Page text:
Chicago Public Schools has failed to have all of its clerks complete timekeeper system training in its previously specified timeframe. It also has not produced a quarterly audit of its timekeeping practices so far, despite indicating it would begin one in January.
The district confirmed with Chalkboard Review that some clerks have yet to receive training on the district’s timekeeping software, and it has not yet released an audit of extended day pay practices despite saying it would following a watchdog report released in January showing how employees had used the system fraudulently.
The district had previously said in response to a report by the Office of Inspector General for the Chicago Board of Education that it would begin training clerks on the “Timekeeper and Supplemental Payment System” by Jan. 31 and require training completion by Feb. 24.
But Chicago Public School confirmed this week that 29 clerks have yet to complete the training, and have been blocked from accessing the system until they do so. The district told Chalkboard Review that out of 540 clerks, 511 have completed the mandatory Timekeeper training.
According to a current job posting for a CPS school clerk position, electronic payment processing is an essential job function. A school clerk “processes and prepares payrolls for school personnel, both manually and by operating computerized timekeeping and payroll equipment,” the posting said.
School clerks in the 2019-20 school year who had contracts under the Chicago Teachers Union Local 1 saw salaries starting at $58,500 and going up to $107,100.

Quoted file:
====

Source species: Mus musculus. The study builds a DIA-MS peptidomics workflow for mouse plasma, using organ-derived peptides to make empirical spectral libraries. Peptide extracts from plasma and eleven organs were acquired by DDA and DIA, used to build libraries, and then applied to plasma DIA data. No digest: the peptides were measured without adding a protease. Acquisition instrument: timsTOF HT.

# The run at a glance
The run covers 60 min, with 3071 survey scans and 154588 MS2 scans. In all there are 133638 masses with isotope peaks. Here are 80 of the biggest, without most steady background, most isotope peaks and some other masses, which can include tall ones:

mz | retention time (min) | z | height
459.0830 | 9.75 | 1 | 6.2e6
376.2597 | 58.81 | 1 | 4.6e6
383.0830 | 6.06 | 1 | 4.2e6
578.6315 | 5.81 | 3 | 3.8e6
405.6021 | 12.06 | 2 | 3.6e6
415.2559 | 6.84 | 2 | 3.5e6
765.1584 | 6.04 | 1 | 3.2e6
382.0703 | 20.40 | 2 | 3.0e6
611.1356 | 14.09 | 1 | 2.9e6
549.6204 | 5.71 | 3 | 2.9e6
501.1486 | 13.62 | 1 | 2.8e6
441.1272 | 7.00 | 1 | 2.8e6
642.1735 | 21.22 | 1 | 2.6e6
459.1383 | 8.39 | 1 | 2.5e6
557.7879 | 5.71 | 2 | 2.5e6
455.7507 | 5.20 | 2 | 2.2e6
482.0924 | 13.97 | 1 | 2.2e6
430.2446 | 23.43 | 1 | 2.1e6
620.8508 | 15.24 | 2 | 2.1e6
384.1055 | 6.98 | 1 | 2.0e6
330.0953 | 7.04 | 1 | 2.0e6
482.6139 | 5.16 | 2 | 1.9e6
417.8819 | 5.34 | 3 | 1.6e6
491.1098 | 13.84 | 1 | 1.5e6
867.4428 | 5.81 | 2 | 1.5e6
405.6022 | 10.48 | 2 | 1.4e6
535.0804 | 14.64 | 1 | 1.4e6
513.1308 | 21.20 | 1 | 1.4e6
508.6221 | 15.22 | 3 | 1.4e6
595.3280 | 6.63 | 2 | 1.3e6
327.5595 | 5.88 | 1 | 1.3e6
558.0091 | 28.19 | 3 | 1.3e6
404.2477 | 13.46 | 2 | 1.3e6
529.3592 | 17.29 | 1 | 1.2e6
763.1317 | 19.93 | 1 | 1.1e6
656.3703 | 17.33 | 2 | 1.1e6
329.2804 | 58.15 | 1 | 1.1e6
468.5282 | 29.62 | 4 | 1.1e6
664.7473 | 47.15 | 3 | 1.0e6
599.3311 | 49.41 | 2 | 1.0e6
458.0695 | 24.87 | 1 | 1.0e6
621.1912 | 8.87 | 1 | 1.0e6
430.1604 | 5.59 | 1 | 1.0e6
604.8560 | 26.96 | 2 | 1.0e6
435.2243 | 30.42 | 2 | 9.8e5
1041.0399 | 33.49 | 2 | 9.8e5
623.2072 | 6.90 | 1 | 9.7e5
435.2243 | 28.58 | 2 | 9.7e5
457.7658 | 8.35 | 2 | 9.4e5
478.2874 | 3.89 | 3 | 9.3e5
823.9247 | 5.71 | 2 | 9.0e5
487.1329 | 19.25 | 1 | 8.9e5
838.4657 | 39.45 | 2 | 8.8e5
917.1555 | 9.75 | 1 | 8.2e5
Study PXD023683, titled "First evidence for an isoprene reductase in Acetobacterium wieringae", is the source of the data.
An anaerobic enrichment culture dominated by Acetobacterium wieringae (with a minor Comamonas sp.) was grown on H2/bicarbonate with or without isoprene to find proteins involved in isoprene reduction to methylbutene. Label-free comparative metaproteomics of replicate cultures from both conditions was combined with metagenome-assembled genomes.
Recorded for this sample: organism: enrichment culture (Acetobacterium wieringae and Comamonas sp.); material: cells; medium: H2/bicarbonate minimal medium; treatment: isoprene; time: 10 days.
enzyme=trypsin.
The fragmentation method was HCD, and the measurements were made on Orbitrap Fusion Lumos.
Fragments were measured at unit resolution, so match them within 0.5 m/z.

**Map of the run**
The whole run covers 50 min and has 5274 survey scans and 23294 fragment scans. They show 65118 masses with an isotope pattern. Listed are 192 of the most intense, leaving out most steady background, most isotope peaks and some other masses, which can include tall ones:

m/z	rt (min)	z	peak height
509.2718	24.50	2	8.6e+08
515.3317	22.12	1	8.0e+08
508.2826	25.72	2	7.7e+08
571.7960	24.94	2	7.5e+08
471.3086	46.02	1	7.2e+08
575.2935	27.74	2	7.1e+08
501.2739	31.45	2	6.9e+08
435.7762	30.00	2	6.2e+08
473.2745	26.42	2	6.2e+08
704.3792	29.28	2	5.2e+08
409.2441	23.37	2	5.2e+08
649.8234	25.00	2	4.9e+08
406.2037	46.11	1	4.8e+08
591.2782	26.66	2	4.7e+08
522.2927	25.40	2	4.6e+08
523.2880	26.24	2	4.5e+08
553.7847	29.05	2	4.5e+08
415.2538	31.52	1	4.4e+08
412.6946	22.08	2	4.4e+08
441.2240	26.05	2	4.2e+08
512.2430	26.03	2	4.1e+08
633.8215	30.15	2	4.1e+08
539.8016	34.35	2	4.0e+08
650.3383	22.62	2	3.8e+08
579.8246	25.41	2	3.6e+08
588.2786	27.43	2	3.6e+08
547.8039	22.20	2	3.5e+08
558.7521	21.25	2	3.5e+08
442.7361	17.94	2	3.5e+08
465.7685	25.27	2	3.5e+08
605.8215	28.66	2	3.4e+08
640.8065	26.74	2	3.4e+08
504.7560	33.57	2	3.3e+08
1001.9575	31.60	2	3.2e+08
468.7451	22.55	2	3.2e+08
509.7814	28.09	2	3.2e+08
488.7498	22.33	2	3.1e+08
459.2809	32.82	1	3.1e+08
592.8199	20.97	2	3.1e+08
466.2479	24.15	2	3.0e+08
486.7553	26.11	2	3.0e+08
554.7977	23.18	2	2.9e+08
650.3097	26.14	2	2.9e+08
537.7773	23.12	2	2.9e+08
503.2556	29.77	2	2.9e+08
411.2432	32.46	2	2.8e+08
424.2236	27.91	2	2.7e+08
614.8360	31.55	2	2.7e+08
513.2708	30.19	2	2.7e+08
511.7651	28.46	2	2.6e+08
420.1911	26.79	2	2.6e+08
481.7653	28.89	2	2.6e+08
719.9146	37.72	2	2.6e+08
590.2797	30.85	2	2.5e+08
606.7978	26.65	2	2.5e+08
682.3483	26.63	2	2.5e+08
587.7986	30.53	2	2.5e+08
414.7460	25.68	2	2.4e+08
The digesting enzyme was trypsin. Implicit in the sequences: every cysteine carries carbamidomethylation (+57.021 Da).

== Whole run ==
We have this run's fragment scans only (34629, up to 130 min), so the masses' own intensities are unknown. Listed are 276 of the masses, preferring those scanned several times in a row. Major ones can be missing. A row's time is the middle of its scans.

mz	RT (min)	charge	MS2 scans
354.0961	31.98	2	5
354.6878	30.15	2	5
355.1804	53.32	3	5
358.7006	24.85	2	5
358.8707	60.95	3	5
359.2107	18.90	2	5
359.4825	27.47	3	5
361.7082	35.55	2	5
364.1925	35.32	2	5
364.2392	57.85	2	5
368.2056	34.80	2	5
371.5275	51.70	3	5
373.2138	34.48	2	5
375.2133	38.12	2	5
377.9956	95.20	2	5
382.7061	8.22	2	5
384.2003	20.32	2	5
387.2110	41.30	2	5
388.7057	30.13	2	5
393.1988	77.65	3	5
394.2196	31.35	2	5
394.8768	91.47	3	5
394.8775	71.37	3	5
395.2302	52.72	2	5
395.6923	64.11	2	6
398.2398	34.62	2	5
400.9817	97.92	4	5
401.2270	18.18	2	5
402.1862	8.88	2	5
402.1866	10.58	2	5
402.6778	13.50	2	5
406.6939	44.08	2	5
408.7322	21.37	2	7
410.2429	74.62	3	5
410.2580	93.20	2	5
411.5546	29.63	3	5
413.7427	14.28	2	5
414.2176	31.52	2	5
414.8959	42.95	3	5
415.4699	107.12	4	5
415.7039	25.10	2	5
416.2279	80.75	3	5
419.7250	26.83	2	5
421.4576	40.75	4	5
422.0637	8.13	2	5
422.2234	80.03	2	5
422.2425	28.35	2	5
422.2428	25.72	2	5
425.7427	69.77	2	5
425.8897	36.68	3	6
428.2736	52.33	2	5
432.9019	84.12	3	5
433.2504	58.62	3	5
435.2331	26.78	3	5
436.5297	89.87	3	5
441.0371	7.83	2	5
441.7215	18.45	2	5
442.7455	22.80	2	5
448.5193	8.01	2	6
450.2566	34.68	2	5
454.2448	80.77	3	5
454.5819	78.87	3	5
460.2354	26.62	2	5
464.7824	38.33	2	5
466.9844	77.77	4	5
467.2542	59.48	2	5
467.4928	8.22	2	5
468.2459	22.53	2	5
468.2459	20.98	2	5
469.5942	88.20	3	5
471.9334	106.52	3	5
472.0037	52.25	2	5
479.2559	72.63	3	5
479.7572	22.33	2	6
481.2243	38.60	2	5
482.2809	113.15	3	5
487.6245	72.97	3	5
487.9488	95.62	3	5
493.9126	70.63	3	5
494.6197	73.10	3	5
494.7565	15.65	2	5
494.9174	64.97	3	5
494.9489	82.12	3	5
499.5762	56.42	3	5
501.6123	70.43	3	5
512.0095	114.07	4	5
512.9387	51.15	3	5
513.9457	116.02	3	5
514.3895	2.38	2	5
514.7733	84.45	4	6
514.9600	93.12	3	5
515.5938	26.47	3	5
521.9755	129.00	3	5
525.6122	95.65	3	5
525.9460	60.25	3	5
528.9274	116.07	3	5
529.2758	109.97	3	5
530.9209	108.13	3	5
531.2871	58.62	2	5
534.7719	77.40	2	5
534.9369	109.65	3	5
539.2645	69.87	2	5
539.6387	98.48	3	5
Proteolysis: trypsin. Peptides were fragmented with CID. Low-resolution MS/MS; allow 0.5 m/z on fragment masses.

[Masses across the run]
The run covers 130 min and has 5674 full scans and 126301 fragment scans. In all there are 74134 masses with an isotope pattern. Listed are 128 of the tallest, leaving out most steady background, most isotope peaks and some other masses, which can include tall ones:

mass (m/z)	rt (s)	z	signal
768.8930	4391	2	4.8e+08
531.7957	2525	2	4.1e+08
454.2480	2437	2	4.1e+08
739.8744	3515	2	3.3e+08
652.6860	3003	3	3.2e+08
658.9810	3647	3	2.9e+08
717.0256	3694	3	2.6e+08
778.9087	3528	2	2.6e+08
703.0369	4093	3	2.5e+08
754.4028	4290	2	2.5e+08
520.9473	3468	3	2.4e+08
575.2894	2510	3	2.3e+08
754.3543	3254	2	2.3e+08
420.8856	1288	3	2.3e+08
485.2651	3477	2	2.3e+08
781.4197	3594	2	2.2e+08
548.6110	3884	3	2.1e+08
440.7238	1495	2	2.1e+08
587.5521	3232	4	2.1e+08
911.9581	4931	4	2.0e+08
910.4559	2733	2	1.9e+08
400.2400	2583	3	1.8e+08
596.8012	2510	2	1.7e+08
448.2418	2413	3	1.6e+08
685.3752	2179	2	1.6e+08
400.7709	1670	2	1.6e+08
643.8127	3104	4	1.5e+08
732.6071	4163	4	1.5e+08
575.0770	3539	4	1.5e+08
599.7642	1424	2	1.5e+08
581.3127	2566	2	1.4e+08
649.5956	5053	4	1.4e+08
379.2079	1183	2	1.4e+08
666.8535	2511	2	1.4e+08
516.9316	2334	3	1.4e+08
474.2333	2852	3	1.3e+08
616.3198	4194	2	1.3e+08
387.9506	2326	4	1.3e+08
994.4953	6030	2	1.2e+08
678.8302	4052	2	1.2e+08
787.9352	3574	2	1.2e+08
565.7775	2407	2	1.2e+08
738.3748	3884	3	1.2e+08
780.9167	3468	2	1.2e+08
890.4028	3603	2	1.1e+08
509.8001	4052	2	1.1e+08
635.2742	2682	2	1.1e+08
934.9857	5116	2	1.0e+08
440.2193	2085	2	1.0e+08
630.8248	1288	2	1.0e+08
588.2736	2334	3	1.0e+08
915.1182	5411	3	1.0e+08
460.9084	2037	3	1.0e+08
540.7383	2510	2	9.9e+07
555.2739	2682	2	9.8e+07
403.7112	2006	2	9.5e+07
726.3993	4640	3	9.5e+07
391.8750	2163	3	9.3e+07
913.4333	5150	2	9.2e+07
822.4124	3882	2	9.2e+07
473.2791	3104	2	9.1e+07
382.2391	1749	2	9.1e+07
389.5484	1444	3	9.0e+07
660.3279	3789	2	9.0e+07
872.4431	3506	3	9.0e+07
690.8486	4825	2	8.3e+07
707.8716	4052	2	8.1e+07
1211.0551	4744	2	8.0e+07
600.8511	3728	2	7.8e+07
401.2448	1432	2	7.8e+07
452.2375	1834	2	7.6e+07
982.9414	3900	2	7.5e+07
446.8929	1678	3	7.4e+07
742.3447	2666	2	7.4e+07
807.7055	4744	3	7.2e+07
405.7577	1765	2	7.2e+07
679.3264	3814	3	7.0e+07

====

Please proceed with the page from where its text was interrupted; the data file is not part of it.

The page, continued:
“As a district, we take seriously our responsibility to serve all Chicago Public Schools families with integrity,” Samantha Hart, a spokesperson for the district, told Chalkboard Review. “CPS continues to evaluate our policies and procedures to ensure they support the highest ethical standards and that our valued team members act in the best interest of our students.”
The inspector general report found that schools and departments were spending atypically large amounts on “Extra Pay,” payment for work beyond a regular day.
In looking into the increase, the CPS Office of the Inspector General found that district employees would clock in and clock out for other employees, known as “buddy punching,” including one incident where a teacher’s colleagues punched him in while he stayed home during summer school.
In another case, the report found that an employee who received almost $150,000 in Extra Pay and other supplemental pay over four years was clocked in at his school as working while casino records indicated he was not. He was also paid for working two jobs at the same time.
“Paper timesheets that are supposed to be maintained by schools to document Extra Pay mysteriously disappeared during OIG fraud investigations,” the report also found.
In response to one of the report’s recommendations to better monitor Extra Pay payments, CPS said in January that it was “hoping Extra Pay audits, due to start in January, will help officials define ‘excessive’ Extra Pay so they can conduct more robust Extra Pay audits.”
But when asked to provide a quarterly audit on the subject, the district said it has “no quarterly audits to provide at this time.”
CPS says that since the report’s release, it has made changes to student worker clock-in and clock-out systems, updated guidelines for summer school, updated guidelines for extended day payments and has new guidelines for stipend payments.